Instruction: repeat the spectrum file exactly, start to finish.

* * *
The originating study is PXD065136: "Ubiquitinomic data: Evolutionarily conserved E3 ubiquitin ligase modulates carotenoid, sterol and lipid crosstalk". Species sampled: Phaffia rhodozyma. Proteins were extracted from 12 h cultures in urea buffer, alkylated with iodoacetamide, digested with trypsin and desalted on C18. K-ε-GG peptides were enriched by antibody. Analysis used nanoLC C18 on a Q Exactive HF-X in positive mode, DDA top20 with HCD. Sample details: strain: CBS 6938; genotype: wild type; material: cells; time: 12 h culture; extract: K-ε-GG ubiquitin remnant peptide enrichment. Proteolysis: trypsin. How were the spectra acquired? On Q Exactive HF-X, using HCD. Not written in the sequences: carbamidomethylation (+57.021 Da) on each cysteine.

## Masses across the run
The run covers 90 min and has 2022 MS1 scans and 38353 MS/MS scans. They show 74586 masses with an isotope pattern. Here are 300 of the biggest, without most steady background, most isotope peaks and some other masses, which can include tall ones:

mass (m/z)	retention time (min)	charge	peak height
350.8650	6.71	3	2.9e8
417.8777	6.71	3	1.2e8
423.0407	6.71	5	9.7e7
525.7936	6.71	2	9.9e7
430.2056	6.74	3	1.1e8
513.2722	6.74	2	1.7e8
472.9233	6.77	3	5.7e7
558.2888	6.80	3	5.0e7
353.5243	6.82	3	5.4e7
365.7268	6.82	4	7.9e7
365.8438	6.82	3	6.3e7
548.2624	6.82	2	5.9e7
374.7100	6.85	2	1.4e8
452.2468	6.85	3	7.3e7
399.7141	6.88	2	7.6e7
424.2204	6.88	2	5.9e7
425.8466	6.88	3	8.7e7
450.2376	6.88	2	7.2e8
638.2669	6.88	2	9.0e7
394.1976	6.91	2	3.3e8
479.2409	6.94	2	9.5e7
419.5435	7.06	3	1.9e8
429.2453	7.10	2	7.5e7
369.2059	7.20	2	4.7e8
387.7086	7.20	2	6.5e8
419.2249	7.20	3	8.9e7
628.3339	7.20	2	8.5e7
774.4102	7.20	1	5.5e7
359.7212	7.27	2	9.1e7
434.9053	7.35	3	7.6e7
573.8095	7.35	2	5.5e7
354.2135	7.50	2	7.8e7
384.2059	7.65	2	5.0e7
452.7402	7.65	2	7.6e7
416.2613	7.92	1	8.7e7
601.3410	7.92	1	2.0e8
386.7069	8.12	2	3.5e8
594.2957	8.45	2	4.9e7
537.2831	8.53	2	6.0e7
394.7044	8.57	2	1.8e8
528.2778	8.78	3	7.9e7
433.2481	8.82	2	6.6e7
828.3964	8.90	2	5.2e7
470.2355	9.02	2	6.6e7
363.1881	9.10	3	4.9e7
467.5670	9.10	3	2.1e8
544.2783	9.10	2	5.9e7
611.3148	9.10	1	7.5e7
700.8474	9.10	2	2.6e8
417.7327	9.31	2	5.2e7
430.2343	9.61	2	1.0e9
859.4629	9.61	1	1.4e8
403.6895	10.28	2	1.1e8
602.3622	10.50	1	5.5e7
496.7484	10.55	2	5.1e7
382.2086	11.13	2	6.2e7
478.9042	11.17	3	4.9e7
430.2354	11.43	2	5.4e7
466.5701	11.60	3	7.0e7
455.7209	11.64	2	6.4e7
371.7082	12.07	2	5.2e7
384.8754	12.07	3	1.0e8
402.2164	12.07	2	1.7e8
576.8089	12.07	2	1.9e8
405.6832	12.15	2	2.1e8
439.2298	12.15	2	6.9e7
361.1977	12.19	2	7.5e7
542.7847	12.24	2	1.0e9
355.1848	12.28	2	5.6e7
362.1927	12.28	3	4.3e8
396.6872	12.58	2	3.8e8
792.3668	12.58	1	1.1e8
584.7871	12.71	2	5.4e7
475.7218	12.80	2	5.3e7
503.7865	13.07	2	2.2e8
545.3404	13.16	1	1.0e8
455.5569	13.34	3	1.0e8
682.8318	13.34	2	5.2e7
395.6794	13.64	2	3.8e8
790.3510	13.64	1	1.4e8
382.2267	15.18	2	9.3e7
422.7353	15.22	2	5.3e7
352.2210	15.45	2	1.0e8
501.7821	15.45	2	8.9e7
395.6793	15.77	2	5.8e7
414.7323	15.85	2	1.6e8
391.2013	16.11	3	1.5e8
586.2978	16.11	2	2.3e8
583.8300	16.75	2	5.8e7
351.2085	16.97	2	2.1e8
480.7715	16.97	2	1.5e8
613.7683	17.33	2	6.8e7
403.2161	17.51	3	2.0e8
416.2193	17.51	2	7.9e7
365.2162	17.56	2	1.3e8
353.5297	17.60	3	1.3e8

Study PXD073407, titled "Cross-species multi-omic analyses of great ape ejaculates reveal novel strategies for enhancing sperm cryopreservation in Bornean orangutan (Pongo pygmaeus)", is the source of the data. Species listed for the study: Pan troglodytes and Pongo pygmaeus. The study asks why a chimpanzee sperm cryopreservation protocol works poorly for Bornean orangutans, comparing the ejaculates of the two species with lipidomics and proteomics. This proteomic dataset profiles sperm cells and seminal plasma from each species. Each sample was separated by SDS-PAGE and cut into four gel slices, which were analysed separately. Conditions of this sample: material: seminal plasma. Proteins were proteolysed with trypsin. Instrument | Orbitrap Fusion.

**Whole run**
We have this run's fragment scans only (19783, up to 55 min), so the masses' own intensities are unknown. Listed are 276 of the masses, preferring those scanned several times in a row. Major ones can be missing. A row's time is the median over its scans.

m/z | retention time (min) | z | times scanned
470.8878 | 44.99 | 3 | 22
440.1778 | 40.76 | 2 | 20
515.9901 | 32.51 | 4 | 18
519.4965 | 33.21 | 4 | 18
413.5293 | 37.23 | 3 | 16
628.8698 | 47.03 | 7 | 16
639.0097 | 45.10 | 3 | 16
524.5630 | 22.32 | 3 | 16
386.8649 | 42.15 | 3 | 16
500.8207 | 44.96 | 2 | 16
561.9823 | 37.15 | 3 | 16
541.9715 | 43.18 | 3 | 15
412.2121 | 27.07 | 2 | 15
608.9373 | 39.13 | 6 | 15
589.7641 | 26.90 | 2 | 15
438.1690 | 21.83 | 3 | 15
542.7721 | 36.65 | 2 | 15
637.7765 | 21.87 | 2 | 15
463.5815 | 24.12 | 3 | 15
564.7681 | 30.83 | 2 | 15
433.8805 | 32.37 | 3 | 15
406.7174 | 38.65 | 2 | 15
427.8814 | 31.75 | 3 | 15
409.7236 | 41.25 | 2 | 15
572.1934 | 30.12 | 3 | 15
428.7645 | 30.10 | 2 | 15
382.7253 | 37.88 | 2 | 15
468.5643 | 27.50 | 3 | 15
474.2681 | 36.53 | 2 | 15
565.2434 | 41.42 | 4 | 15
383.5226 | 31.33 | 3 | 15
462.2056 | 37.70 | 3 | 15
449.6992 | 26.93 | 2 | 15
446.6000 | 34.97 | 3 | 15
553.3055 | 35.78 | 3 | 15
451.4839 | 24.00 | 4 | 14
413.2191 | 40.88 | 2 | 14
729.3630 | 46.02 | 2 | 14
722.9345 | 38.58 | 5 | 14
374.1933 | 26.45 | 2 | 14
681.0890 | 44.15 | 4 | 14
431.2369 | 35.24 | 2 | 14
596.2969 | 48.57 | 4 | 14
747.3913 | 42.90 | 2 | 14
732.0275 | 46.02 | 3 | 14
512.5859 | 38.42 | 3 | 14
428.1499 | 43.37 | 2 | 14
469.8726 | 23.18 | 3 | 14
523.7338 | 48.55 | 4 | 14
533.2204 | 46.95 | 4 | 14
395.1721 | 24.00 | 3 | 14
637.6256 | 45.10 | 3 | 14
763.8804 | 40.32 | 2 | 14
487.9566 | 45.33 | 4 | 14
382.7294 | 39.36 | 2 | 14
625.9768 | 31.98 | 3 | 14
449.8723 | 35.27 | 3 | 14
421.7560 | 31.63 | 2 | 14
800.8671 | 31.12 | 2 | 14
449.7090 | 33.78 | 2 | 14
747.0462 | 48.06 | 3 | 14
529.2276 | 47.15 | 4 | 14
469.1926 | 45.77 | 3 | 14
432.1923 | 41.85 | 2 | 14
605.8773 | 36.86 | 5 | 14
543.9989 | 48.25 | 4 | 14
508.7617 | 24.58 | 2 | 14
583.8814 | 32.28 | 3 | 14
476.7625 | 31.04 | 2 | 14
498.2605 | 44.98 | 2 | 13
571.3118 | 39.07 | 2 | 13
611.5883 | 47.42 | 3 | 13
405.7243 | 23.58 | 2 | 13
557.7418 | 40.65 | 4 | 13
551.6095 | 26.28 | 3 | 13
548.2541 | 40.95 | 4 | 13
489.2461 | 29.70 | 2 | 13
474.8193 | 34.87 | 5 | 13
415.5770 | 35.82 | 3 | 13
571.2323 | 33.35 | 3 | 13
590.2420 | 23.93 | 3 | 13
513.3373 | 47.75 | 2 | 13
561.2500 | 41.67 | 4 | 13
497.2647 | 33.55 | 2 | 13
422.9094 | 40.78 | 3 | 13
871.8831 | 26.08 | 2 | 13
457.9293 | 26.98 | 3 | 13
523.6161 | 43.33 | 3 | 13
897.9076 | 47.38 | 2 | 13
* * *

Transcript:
The originating study is PXD065136: "Ubiquitinomic data: Evolutionarily conserved E3 ubiquitin ligase modulates carotenoid, sterol and lipid crosstalk". Species sampled: Phaffia rhodozyma. Proteins were extracted from 12 h cultures in urea buffer, alkylated with iodoacetamide, digested with trypsin and desalted on C18. K-ε-GG peptides were enriched by antibody. Analysis used nanoLC C18 on a Q Exactive HF-X in positive mode, DDA top20 with HCD. Sample details: strain: CBS 6938; genotype: wild type; material: cells; time: 12 h culture; extract: K-ε-GG ubiquitin remnant peptide enrichment. Proteolysis: trypsin. How were the spectra acquired? On Q Exactive HF-X, using HCD. Not written in the sequences: carbamidomethylation (+57.021 Da) on each cysteine.

## Masses across the run
The run covers 90 min and has 2022 MS1 scans and 38353 MS/MS scans. They show 74586 masses with an isotope pattern. Here are 300 of the biggest, without most steady background, most isotope peaks and some other masses, which can include tall ones:

mass (m/z)	retention time (min)	charge	peak height
350.8650	6.71	3	2.9e8
417.8777	6.71	3	1.2e8
423.0407	6.71	5	9.7e7
525.7936	6.71	2	9.9e7
430.2056	6.74	3	1.1e8
513.2722	6.74	2	1.7e8
472.9233	6.77	3	5.7e7
558.2888	6.80	3	5.0e7
353.5243	6.82	3	5.4e7
365.7268	6.82	4	7.9e7
365.8438	6.82	3	6.3e7
548.2624	6.82	2	5.9e7
374.7100	6.85	2	1.4e8
452.2468	6.85	3	7.3e7
399.7141	6.88	2	7.6e7
424.2204	6.88	2	5.9e7
425.8466	6.88	3	8.7e7
450.2376	6.88	2	7.2e8
638.2669	6.88	2	9.0e7
394.1976	6.91	2	3.3e8
479.2409	6.94	2	9.5e7
419.5435	7.06	3	1.9e8
429.2453	7.10	2	7.5e7
369.2059	7.20	2	4.7e8
387.7086	7.20	2	6.5e8
419.2249	7.20	3	8.9e7
628.3339	7.20	2	8.5e7
774.4102	7.20	1	5.5e7
359.7212	7.27	2	9.1e7
434.9053	7.35	3	7.6e7
573.8095	7.35	2	5.5e7
354.2135	7.50	2	7.8e7
384.2059	7.65	2	5.0e7
452.7402	7.65	2	7.6e7
416.2613	7.92	1	8.7e7
601.3410	7.92	1	2.0e8
386.7069	8.12	2	3.5e8
594.2957	8.45	2	4.9e7
537.2831	8.53	2	6.0e7
394.7044	8.57	2	1.8e8
528.2778	8.78	3	7.9e7
433.2481	8.82	2	6.6e7
828.3964	8.90	2	5.2e7
470.2355	9.02	2	6.6e7
363.1881	9.10	3	4.9e7
467.5670	9.10	3	2.1e8
544.2783	9.10	2	5.9e7
611.3148	9.10	1	7.5e7
700.8474	9.10	2	2.6e8
417.7327	9.31	2	5.2e7
430.2343	9.61	2	1.0e9
859.4629	9.61	1	1.4e8
403.6895	10.28	2	1.1e8
602.3622	10.50	1	5.5e7
496.7484	10.55	2	5.1e7
382.2086	11.13	2	6.2e7
478.9042	11.17	3	4.9e7
430.2354	11.43	2	5.4e7
466.5701	11.60	3	7.0e7
455.7209	11.64	2	6.4e7
371.7082	12.07	2	5.2e7
384.8754	12.07	3	1.0e8
402.2164	12.07	2	1.7e8
576.8089	12.07	2	1.9e8
405.6832	12.15	2	2.1e8
439.2298	12.15	2	6.9e7
361.1977	12.19	2	7.5e7
542.7847	12.24	2	1.0e9
355.1848	12.28	2	5.6e7
362.1927	12.28	3	4.3e8
396.6872	12.58	2	3.8e8
792.3668	12.58	1	1.1e8
584.7871	12.71	2	5.4e7
475.7218	12.80	2	5.3e7
503.7865	13.07	2	2.2e8
545.3404	13.16	1	1.0e8
455.5569	13.34	3	1.0e8
682.8318	13.34	2	5.2e7
395.6794	13.64	2	3.8e8
790.3510	13.64	1	1.4e8
382.2267	15.18	2	9.3e7
422.7353	15.22	2	5.3e7
352.2210	15.45	2	1.0e8
501.7821	15.45	2	8.9e7
395.6793	15.77	2	5.8e7
414.7323	15.85	2	1.6e8
391.2013	16.11	3	1.5e8
586.2978	16.11	2	2.3e8
583.8300	16.75	2	5.8e7
351.2085	16.97	2	2.1e8
480.7715	16.97	2	1.5e8
613.7683	17.33	2	6.8e7
403.2161	17.51	3	2.0e8
416.2193	17.51	2	7.9e7
365.2162	17.56	2	1.3e8
353.5297	17.60	3	1.3e8

Study PXD073407, titled "Cross-species multi-omic analyses of great ape ejaculates reveal novel strategies for enhancing sperm cryopreservation in Bornean orangutan (Pongo pygmaeus)", is the source of the data. Species listed for the study: Pan troglodytes and Pongo pygmaeus. The study asks why a chimpanzee sperm cryopreservation protocol works poorly for Bornean orangutans, comparing the ejaculates of the two species with lipidomics and proteomics. This proteomic dataset profiles sperm cells and seminal plasma from each species. Each sample was separated by SDS-PAGE and cut into four gel slices, which were analysed separately. Conditions of this sample: material: seminal plasma. Proteins were proteolysed with trypsin. Instrument | Orbitrap Fusion.

**Whole run**
We have this run's fragment scans only (19783, up to 55 min), so the masses' own intensities are unknown. Listed are 276 of the masses, preferring those scanned several times in a row. Major ones can be missing. A row's time is the median over its scans.

m/z | retention time (min) | z | times scanned
470.8878 | 44.99 | 3 | 22
440.1778 | 40.76 | 2 | 20
515.9901 | 32.51 | 4 | 18
519.4965 | 33.21 | 4 | 18
413.5293 | 37.23 | 3 | 16
628.8698 | 47.03 | 7 | 16
639.0097 | 45.10 | 3 | 16
524.5630 | 22.32 | 3 | 16
386.8649 | 42.15 | 3 | 16
500.8207 | 44.96 | 2 | 16
561.9823 | 37.15 | 3 | 16
541.9715 | 43.18 | 3 | 15
412.2121 | 27.07 | 2 | 15
608.9373 | 39.13 | 6 | 15
589.7641 | 26.90 | 2 | 15
438.1690 | 21.83 | 3 | 15
542.7721 | 36.65 | 2 | 15
637.7765 | 21.87 | 2 | 15
463.5815 | 24.12 | 3 | 15
564.7681 | 30.83 | 2 | 15
433.8805 | 32.37 | 3 | 15
406.7174 | 38.65 | 2 | 15
427.8814 | 31.75 | 3 | 15
409.7236 | 41.25 | 2 | 15
572.1934 | 30.12 | 3 | 15
428.7645 | 30.10 | 2 | 15
382.7253 | 37.88 | 2 | 15
468.5643 | 27.50 | 3 | 15
474.2681 | 36.53 | 2 | 15
565.2434 | 41.42 | 4 | 15
383.5226 | 31.33 | 3 | 15
462.2056 | 37.70 | 3 | 15
449.6992 | 26.93 | 2 | 15
446.6000 | 34.97 | 3 | 15
553.3055 | 35.78 | 3 | 15
451.4839 | 24.00 | 4 | 14
413.2191 | 40.88 | 2 | 14
729.3630 | 46.02 | 2 | 14
722.9345 | 38.58 | 5 | 14
374.1933 | 26.45 | 2 | 14
681.0890 | 44.15 | 4 | 14
431.2369 | 35.24 | 2 | 14
596.2969 | 48.57 | 4 | 14
747.3913 | 42.90 | 2 | 14
732.0275 | 46.02 | 3 | 14
512.5859 | 38.42 | 3 | 14
428.1499 | 43.37 | 2 | 14
469.8726 | 23.18 | 3 | 14
523.7338 | 48.55 | 4 | 14
533.2204 | 46.95 | 4 | 14
395.1721 | 24.00 | 3 | 14
637.6256 | 45.10 | 3 | 14
763.8804 | 40.32 | 2 | 14
487.9566 | 45.33 | 4 | 14
382.7294 | 39.36 | 2 | 14
625.9768 | 31.98 | 3 | 14
449.8723 | 35.27 | 3 | 14
421.7560 | 31.63 | 2 | 14
800.8671 | 31.12 | 2 | 14
449.7090 | 33.78 | 2 | 14
747.0462 | 48.06 | 3 | 14
529.2276 | 47.15 | 4 | 14
469.1926 | 45.77 | 3 | 14
432.1923 | 41.85 | 2 | 14
605.8773 | 36.86 | 5 | 14
543.9989 | 48.25 | 4 | 14
508.7617 | 24.58 | 2 | 14
583.8814 | 32.28 | 3 | 14
476.7625 | 31.04 | 2 | 14
498.2605 | 44.98 | 2 | 13
571.3118 | 39.07 | 2 | 13
611.5883 | 47.42 | 3 | 13
405.7243 | 23.58 | 2 | 13
557.7418 | 40.65 | 4 | 13
551.6095 | 26.28 | 3 | 13
548.2541 | 40.95 | 4 | 13
489.2461 | 29.70 | 2 | 13
474.8193 | 34.87 | 5 | 13
415.5770 | 35.82 | 3 | 13
571.2323 | 33.35 | 3 | 13
590.2420 | 23.93 | 3 | 13
513.3373 | 47.75 | 2 | 13
561.2500 | 41.67 | 4 | 13
497.2647 | 33.55 | 2 | 13
422.9094 | 40.78 | 3 | 13
871.8831 | 26.08 | 2 | 13
457.9293 | 26.98 | 3 | 13
523.6161 | 43.33 | 3 | 13
897.9076 | 47.38 | 2 | 13